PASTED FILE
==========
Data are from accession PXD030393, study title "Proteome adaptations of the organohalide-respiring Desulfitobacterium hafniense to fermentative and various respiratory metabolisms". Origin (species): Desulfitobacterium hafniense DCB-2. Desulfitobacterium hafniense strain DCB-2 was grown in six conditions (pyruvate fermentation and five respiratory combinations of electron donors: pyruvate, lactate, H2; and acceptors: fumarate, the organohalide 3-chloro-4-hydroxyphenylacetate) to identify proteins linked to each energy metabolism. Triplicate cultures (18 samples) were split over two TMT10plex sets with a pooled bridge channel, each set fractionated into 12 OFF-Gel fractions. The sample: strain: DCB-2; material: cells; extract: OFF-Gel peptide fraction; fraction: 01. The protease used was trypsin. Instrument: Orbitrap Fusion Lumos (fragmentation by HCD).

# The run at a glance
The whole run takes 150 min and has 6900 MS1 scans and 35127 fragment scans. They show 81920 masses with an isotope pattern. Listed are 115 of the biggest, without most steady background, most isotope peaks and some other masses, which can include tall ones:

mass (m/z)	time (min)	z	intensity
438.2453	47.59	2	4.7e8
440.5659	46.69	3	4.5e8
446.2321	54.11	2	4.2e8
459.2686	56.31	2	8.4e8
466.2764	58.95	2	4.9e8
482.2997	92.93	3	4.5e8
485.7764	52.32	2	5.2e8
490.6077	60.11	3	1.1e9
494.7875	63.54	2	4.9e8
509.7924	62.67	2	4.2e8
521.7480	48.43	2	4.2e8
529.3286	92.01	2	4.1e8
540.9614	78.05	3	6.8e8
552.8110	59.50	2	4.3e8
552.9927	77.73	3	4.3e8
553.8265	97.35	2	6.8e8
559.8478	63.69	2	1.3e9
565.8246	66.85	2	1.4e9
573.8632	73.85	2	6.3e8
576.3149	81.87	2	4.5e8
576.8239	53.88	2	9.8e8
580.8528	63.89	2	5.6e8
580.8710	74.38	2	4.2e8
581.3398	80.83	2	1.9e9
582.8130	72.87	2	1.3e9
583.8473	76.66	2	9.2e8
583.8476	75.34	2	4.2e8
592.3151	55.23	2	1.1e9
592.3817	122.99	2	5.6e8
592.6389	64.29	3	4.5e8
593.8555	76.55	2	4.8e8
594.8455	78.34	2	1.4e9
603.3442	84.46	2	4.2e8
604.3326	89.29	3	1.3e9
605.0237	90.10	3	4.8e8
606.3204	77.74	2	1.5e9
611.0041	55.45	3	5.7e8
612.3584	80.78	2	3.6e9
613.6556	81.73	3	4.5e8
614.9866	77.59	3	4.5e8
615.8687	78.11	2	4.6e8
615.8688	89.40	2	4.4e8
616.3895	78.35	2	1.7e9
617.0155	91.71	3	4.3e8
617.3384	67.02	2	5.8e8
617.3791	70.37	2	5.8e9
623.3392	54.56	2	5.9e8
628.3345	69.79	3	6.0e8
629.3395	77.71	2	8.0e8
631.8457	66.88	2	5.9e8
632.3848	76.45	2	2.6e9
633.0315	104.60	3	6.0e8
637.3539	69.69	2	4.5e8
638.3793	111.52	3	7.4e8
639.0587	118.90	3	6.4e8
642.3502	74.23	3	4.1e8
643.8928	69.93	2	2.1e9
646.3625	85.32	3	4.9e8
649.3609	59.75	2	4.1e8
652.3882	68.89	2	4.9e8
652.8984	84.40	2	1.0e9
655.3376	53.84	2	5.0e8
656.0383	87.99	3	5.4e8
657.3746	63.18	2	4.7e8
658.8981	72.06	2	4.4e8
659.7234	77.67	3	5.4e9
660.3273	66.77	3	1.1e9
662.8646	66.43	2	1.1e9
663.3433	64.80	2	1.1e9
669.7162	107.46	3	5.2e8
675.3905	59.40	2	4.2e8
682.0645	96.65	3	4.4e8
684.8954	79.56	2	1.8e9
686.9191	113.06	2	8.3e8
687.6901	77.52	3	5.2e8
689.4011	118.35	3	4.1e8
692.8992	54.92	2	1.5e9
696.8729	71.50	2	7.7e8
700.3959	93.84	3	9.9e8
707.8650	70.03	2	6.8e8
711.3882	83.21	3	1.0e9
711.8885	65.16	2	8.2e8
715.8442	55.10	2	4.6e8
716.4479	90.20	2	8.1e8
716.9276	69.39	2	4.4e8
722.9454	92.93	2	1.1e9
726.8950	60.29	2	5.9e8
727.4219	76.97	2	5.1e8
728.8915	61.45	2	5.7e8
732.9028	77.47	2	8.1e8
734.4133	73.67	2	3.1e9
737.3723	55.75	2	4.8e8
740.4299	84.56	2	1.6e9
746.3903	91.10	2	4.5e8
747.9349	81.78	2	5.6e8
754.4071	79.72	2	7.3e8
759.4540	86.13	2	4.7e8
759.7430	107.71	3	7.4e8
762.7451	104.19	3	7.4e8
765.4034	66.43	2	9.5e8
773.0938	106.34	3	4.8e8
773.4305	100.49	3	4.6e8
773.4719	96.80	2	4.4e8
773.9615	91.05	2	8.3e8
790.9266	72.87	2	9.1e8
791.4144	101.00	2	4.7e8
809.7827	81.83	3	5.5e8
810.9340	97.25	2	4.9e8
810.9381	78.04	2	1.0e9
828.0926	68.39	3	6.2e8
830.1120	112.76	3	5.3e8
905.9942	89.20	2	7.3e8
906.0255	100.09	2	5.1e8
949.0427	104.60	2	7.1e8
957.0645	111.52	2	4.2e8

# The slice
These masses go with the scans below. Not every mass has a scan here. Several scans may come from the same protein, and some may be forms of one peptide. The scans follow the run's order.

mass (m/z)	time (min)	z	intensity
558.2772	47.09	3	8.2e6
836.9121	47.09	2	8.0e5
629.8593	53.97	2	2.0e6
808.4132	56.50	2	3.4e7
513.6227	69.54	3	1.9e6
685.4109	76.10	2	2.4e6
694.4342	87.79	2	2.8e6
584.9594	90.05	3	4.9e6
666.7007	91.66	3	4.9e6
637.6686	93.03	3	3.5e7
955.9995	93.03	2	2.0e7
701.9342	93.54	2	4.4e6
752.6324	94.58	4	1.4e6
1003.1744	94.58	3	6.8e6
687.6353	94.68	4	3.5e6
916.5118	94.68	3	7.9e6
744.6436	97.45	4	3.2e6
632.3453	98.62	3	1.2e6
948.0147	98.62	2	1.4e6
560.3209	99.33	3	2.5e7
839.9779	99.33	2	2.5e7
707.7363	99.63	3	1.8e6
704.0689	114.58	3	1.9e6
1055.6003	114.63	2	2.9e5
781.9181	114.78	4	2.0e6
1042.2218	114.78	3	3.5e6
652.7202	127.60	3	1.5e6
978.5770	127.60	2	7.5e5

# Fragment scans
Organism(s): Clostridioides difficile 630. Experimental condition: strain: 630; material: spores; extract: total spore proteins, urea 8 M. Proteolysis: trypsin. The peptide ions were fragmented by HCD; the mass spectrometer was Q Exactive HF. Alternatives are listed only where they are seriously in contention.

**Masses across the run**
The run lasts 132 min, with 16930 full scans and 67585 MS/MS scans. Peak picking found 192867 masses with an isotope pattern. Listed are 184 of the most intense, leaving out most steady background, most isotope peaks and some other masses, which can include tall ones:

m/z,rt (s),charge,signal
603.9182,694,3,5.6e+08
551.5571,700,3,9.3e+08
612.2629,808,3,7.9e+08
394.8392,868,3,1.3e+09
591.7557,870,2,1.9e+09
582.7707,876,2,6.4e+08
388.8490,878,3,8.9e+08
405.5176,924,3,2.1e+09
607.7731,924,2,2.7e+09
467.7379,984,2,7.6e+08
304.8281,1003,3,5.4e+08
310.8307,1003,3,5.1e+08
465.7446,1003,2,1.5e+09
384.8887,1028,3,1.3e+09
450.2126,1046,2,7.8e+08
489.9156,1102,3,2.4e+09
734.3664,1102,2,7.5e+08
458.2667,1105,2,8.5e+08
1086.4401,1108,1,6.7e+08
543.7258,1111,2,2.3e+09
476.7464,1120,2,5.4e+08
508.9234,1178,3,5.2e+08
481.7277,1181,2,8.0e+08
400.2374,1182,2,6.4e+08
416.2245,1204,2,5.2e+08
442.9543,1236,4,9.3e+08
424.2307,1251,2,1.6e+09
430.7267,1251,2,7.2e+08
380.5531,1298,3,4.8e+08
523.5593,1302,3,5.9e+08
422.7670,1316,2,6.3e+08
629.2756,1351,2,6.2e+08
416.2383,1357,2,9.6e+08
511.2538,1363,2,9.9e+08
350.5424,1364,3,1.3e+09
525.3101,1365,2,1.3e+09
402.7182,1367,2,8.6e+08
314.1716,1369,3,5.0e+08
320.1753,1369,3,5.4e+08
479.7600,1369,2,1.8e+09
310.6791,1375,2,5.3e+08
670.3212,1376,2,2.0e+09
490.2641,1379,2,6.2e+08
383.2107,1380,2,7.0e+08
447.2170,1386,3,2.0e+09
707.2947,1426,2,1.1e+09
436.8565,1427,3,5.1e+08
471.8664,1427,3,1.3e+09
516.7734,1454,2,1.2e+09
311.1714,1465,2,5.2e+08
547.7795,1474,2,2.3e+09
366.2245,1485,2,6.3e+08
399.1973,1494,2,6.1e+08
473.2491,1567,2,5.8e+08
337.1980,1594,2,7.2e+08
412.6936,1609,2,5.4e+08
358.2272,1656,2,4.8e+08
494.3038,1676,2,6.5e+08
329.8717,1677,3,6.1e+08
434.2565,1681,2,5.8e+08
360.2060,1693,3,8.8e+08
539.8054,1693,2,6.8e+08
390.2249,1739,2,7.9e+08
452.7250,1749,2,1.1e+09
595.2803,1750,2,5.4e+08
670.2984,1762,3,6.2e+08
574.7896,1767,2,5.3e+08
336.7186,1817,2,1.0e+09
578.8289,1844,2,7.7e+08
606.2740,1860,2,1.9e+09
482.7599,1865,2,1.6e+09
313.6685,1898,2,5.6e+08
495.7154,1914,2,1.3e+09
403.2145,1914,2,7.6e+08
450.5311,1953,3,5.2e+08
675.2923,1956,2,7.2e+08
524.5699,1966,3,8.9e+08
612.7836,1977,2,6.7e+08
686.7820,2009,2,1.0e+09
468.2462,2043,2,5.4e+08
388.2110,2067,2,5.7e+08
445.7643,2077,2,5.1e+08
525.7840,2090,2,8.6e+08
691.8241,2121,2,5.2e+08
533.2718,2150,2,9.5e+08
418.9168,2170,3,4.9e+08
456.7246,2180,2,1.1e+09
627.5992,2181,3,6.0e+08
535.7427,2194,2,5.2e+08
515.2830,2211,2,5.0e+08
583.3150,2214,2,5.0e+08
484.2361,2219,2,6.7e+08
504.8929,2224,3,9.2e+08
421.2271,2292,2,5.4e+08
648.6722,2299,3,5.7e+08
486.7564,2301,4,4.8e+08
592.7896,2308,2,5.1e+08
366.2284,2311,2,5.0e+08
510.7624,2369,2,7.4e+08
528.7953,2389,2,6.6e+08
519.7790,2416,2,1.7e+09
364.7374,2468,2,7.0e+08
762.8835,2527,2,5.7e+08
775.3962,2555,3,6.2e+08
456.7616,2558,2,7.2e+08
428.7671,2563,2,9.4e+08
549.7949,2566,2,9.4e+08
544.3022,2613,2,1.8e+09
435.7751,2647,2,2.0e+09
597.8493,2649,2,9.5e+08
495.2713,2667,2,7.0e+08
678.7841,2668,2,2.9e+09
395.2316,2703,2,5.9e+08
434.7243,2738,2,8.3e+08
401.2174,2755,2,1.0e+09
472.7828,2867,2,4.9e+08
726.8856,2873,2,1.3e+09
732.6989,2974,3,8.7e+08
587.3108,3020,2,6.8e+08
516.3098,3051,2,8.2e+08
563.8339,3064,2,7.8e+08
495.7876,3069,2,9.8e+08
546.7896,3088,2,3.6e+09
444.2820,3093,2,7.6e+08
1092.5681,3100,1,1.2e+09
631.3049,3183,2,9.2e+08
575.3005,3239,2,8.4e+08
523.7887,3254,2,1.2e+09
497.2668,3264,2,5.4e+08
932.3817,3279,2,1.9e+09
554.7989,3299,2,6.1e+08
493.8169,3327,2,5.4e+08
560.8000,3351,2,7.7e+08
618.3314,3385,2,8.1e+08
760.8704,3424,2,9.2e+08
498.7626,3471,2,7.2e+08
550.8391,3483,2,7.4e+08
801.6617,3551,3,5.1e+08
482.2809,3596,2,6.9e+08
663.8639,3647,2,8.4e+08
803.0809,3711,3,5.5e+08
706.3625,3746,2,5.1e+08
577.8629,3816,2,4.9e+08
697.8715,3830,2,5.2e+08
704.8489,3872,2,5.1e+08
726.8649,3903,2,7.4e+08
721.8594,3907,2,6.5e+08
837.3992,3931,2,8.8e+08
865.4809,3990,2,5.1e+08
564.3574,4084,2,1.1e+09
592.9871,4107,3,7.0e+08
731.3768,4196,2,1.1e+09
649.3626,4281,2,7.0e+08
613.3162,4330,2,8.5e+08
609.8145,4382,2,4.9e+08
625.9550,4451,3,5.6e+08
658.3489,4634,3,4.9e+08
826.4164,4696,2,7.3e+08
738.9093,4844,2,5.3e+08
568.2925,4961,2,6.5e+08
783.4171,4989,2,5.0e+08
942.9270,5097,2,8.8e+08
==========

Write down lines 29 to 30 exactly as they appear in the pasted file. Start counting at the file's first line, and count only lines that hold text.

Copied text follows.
582.8130	72.87	2	1.3e9
583.8473	76.66	2	9.2e8